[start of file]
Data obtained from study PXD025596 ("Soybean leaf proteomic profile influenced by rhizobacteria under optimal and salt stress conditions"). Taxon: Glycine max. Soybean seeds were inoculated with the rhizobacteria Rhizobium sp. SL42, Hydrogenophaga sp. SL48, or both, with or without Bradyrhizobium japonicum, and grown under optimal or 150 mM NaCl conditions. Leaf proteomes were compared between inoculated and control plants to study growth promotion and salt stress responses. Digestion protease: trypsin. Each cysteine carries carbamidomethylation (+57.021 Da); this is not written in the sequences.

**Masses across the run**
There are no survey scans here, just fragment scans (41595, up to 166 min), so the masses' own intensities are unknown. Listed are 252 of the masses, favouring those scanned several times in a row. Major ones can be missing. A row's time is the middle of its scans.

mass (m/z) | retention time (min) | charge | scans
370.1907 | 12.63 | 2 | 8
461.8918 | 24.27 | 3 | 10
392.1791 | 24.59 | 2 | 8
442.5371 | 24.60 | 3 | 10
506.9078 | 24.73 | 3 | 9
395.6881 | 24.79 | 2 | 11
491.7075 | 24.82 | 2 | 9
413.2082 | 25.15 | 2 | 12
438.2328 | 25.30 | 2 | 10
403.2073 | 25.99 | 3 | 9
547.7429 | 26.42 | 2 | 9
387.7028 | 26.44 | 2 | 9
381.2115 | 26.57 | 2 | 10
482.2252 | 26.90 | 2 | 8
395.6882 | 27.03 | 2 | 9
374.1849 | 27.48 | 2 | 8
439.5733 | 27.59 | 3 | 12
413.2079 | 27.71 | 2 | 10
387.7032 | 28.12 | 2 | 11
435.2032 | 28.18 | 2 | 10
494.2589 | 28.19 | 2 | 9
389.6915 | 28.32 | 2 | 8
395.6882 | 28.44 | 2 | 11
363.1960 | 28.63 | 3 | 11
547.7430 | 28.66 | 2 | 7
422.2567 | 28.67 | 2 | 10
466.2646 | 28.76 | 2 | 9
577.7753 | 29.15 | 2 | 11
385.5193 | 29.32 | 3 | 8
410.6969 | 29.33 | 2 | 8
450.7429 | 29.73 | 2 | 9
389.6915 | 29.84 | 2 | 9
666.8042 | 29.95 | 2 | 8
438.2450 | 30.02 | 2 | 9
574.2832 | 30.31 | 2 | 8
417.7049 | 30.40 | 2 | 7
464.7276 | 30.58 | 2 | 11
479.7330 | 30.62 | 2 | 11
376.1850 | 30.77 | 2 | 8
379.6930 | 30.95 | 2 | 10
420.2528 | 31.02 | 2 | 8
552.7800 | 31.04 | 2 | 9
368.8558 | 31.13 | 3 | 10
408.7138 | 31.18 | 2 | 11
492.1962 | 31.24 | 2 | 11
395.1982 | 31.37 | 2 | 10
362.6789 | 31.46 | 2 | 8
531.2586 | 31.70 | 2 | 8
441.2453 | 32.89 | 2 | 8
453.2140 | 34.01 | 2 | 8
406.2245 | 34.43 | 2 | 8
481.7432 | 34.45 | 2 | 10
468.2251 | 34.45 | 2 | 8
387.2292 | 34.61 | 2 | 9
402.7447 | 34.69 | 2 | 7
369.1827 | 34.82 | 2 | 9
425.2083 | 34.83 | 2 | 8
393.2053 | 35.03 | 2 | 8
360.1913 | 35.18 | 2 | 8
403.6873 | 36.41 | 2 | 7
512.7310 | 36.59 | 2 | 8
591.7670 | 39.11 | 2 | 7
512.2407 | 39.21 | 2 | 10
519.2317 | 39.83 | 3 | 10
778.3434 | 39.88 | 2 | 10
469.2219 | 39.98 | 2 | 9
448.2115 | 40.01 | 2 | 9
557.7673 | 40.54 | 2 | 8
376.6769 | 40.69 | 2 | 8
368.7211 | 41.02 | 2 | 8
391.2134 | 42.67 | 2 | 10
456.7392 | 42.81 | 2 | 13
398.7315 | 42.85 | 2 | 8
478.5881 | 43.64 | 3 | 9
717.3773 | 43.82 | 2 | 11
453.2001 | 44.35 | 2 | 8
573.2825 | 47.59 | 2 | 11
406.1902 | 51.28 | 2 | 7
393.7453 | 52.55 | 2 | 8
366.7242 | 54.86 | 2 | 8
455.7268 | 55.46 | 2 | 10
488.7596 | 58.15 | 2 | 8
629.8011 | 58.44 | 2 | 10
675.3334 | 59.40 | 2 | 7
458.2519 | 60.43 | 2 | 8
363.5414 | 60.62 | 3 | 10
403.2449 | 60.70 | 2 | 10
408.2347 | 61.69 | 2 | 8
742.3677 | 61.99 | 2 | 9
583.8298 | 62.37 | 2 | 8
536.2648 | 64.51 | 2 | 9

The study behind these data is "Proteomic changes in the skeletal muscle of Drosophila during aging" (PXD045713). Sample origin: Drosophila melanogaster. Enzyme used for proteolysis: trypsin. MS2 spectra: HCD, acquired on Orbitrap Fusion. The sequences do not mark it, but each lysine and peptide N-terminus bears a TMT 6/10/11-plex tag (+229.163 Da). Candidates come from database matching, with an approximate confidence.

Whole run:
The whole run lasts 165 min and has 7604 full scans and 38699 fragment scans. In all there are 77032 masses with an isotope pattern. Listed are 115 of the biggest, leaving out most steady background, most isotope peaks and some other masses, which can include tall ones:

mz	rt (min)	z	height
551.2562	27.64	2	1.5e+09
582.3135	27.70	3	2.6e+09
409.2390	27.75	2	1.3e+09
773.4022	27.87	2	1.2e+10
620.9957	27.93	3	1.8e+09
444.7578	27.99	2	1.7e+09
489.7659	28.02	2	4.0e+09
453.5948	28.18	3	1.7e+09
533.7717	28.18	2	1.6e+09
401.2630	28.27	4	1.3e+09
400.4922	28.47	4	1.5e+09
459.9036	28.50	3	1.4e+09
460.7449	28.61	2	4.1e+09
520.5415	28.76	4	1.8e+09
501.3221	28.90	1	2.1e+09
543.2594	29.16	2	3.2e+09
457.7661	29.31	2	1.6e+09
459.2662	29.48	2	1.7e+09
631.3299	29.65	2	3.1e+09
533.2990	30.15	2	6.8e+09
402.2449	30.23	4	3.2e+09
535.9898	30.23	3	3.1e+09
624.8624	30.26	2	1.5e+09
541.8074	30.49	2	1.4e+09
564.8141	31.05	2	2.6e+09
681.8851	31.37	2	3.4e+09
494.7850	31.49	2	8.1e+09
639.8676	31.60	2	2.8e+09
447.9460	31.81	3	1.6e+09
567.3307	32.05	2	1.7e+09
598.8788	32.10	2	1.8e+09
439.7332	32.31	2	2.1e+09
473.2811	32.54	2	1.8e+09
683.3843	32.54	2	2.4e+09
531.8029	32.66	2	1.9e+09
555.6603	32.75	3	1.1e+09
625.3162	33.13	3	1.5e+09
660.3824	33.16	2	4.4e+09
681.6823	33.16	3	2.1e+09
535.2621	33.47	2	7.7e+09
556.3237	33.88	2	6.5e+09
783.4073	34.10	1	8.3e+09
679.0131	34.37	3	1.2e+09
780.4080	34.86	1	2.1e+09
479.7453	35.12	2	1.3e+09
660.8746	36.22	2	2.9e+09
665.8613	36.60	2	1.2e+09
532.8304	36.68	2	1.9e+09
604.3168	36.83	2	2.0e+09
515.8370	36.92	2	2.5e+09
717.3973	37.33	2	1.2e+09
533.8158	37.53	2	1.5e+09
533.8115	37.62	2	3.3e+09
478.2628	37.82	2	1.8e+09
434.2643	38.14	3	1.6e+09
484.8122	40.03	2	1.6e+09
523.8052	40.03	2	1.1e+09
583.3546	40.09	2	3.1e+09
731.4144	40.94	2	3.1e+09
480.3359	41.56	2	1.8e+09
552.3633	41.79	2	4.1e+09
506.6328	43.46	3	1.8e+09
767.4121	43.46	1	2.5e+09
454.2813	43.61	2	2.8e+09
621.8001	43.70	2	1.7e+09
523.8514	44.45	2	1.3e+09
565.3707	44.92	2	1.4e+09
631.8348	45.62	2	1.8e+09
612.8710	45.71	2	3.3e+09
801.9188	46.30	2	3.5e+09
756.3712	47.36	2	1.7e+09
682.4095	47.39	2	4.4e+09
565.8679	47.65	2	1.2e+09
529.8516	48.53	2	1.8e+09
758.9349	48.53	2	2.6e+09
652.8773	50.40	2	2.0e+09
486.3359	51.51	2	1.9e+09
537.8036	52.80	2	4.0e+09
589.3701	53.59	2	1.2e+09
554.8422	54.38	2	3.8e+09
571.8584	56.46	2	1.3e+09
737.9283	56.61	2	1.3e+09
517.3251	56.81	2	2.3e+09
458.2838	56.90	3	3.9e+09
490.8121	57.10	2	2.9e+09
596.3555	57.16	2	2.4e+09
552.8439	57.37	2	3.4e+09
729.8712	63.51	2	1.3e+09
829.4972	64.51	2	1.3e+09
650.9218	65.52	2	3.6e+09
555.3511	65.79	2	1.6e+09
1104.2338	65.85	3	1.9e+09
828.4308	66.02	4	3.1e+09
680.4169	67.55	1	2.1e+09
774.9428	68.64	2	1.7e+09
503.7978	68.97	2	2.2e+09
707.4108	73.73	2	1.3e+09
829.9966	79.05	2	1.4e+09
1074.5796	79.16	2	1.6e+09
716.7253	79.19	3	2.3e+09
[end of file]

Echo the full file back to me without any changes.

Data obtained from study PXD025596 ("Soybean leaf proteomic profile influenced by rhizobacteria under optimal and salt stress conditions"). Taxon: Glycine max. Soybean seeds were inoculated with the rhizobacteria Rhizobium sp. SL42, Hydrogenophaga sp. SL48, or both, with or without Bradyrhizobium japonicum, and grown under optimal or 150 mM NaCl conditions. Leaf proteomes were compared between inoculated and control plants to study growth promotion and salt stress responses. Digestion protease: trypsin. Each cysteine carries carbamidomethylation (+57.021 Da); this is not written in the sequences.

**Masses across the run**
There are no survey scans here, just fragment scans (41595, up to 166 min), so the masses' own intensities are unknown. Listed are 252 of the masses, favouring those scanned several times in a row. Major ones can be missing. A row's time is the middle of its scans.

mass (m/z) | retention time (min) | charge | scans
370.1907 | 12.63 | 2 | 8
461.8918 | 24.27 | 3 | 10
392.1791 | 24.59 | 2 | 8
442.5371 | 24.60 | 3 | 10
506.9078 | 24.73 | 3 | 9
395.6881 | 24.79 | 2 | 11
491.7075 | 24.82 | 2 | 9
413.2082 | 25.15 | 2 | 12
438.2328 | 25.30 | 2 | 10
403.2073 | 25.99 | 3 | 9
547.7429 | 26.42 | 2 | 9
387.7028 | 26.44 | 2 | 9
381.2115 | 26.57 | 2 | 10
482.2252 | 26.90 | 2 | 8
395.6882 | 27.03 | 2 | 9
374.1849 | 27.48 | 2 | 8
439.5733 | 27.59 | 3 | 12
413.2079 | 27.71 | 2 | 10
387.7032 | 28.12 | 2 | 11
435.2032 | 28.18 | 2 | 10
494.2589 | 28.19 | 2 | 9
389.6915 | 28.32 | 2 | 8
395.6882 | 28.44 | 2 | 11
363.1960 | 28.63 | 3 | 11
547.7430 | 28.66 | 2 | 7
422.2567 | 28.67 | 2 | 10
466.2646 | 28.76 | 2 | 9
577.7753 | 29.15 | 2 | 11
385.5193 | 29.32 | 3 | 8
410.6969 | 29.33 | 2 | 8
450.7429 | 29.73 | 2 | 9
389.6915 | 29.84 | 2 | 9
666.8042 | 29.95 | 2 | 8
438.2450 | 30.02 | 2 | 9
574.2832 | 30.31 | 2 | 8
417.7049 | 30.40 | 2 | 7
464.7276 | 30.58 | 2 | 11
479.7330 | 30.62 | 2 | 11
376.1850 | 30.77 | 2 | 8
379.6930 | 30.95 | 2 | 10
420.2528 | 31.02 | 2 | 8
552.7800 | 31.04 | 2 | 9
368.8558 | 31.13 | 3 | 10
408.7138 | 31.18 | 2 | 11
492.1962 | 31.24 | 2 | 11
395.1982 | 31.37 | 2 | 10
362.6789 | 31.46 | 2 | 8
531.2586 | 31.70 | 2 | 8
441.2453 | 32.89 | 2 | 8
453.2140 | 34.01 | 2 | 8
406.2245 | 34.43 | 2 | 8
481.7432 | 34.45 | 2 | 10
468.2251 | 34.45 | 2 | 8
387.2292 | 34.61 | 2 | 9
402.7447 | 34.69 | 2 | 7
369.1827 | 34.82 | 2 | 9
425.2083 | 34.83 | 2 | 8
393.2053 | 35.03 | 2 | 8
360.1913 | 35.18 | 2 | 8
403.6873 | 36.41 | 2 | 7
512.7310 | 36.59 | 2 | 8
591.7670 | 39.11 | 2 | 7
512.2407 | 39.21 | 2 | 10
519.2317 | 39.83 | 3 | 10
778.3434 | 39.88 | 2 | 10
469.2219 | 39.98 | 2 | 9
448.2115 | 40.01 | 2 | 9
557.7673 | 40.54 | 2 | 8
376.6769 | 40.69 | 2 | 8
368.7211 | 41.02 | 2 | 8
391.2134 | 42.67 | 2 | 10
456.7392 | 42.81 | 2 | 13
398.7315 | 42.85 | 2 | 8
478.5881 | 43.64 | 3 | 9
717.3773 | 43.82 | 2 | 11
453.2001 | 44.35 | 2 | 8
573.2825 | 47.59 | 2 | 11
406.1902 | 51.28 | 2 | 7
393.7453 | 52.55 | 2 | 8
366.7242 | 54.86 | 2 | 8
455.7268 | 55.46 | 2 | 10
488.7596 | 58.15 | 2 | 8
629.8011 | 58.44 | 2 | 10
675.3334 | 59.40 | 2 | 7
458.2519 | 60.43 | 2 | 8
363.5414 | 60.62 | 3 | 10
403.2449 | 60.70 | 2 | 10
408.2347 | 61.69 | 2 | 8
742.3677 | 61.99 | 2 | 9
583.8298 | 62.37 | 2 | 8
536.2648 | 64.51 | 2 | 9

The study behind these data is "Proteomic changes in the skeletal muscle of Drosophila during aging" (PXD045713). Sample origin: Drosophila melanogaster. Enzyme used for proteolysis: trypsin. MS2 spectra: HCD, acquired on Orbitrap Fusion. The sequences do not mark it, but each lysine and peptide N-terminus bears a TMT 6/10/11-plex tag (+229.163 Da). Candidates come from database matching, with an approximate confidence.

Whole run:
The whole run lasts 165 min and has 7604 full scans and 38699 fragment scans. In all there are 77032 masses with an isotope pattern. Listed are 115 of the biggest, leaving out most steady background, most isotope peaks and some other masses, which can include tall ones:

mz	rt (min)	z	height
551.2562	27.64	2	1.5e+09
582.3135	27.70	3	2.6e+09
409.2390	27.75	2	1.3e+09
773.4022	27.87	2	1.2e+10
620.9957	27.93	3	1.8e+09
444.7578	27.99	2	1.7e+09
489.7659	28.02	2	4.0e+09
453.5948	28.18	3	1.7e+09
533.7717	28.18	2	1.6e+09
401.2630	28.27	4	1.3e+09
400.4922	28.47	4	1.5e+09
459.9036	28.50	3	1.4e+09
460.7449	28.61	2	4.1e+09
520.5415	28.76	4	1.8e+09
501.3221	28.90	1	2.1e+09
543.2594	29.16	2	3.2e+09
457.7661	29.31	2	1.6e+09
459.2662	29.48	2	1.7e+09
631.3299	29.65	2	3.1e+09
533.2990	30.15	2	6.8e+09
402.2449	30.23	4	3.2e+09
535.9898	30.23	3	3.1e+09
624.8624	30.26	2	1.5e+09
541.8074	30.49	2	1.4e+09
564.8141	31.05	2	2.6e+09
681.8851	31.37	2	3.4e+09
494.7850	31.49	2	8.1e+09
639.8676	31.60	2	2.8e+09
447.9460	31.81	3	1.6e+09
567.3307	32.05	2	1.7e+09
598.8788	32.10	2	1.8e+09
439.7332	32.31	2	2.1e+09
473.2811	32.54	2	1.8e+09
683.3843	32.54	2	2.4e+09
531.8029	32.66	2	1.9e+09
555.6603	32.75	3	1.1e+09
625.3162	33.13	3	1.5e+09
660.3824	33.16	2	4.4e+09
681.6823	33.16	3	2.1e+09
535.2621	33.47	2	7.7e+09
556.3237	33.88	2	6.5e+09
783.4073	34.10	1	8.3e+09
679.0131	34.37	3	1.2e+09
780.4080	34.86	1	2.1e+09
479.7453	35.12	2	1.3e+09
660.8746	36.22	2	2.9e+09
665.8613	36.60	2	1.2e+09
532.8304	36.68	2	1.9e+09
604.3168	36.83	2	2.0e+09
515.8370	36.92	2	2.5e+09
717.3973	37.33	2	1.2e+09
533.8158	37.53	2	1.5e+09
533.8115	37.62	2	3.3e+09
478.2628	37.82	2	1.8e+09
434.2643	38.14	3	1.6e+09
484.8122	40.03	2	1.6e+09
523.8052	40.03	2	1.1e+09
583.3546	40.09	2	3.1e+09
731.4144	40.94	2	3.1e+09
480.3359	41.56	2	1.8e+09
552.3633	41.79	2	4.1e+09
506.6328	43.46	3	1.8e+09
767.4121	43.46	1	2.5e+09
454.2813	43.61	2	2.8e+09
621.8001	43.70	2	1.7e+09
523.8514	44.45	2	1.3e+09
565.3707	44.92	2	1.4e+09
631.8348	45.62	2	1.8e+09
612.8710	45.71	2	3.3e+09
801.9188	46.30	2	3.5e+09
756.3712	47.36	2	1.7e+09
682.4095	47.39	2	4.4e+09
565.8679	47.65	2	1.2e+09
529.8516	48.53	2	1.8e+09
758.9349	48.53	2	2.6e+09
652.8773	50.40	2	2.0e+09
486.3359	51.51	2	1.9e+09
537.8036	52.80	2	4.0e+09
589.3701	53.59	2	1.2e+09
554.8422	54.38	2	3.8e+09
571.8584	56.46	2	1.3e+09
737.9283	56.61	2	1.3e+09
517.3251	56.81	2	2.3e+09
458.2838	56.90	3	3.9e+09
490.8121	57.10	2	2.9e+09
596.3555	57.16	2	2.4e+09
552.8439	57.37	2	3.4e+09
729.8712	63.51	2	1.3e+09
829.4972	64.51	2	1.3e+09
650.9218	65.52	2	3.6e+09
555.3511	65.79	2	1.6e+09
1104.2338	65.85	3	1.9e+09
828.4308	66.02	4	3.1e+09
680.4169	67.55	1	2.1e+09
774.9428	68.64	2	1.7e+09
503.7978	68.97	2	2.2e+09
707.4108	73.73	2	1.3e+09
829.9966	79.05	2	1.4e+09
1074.5796	79.16	2	1.6e+09
716.7253	79.19	3	2.3e+09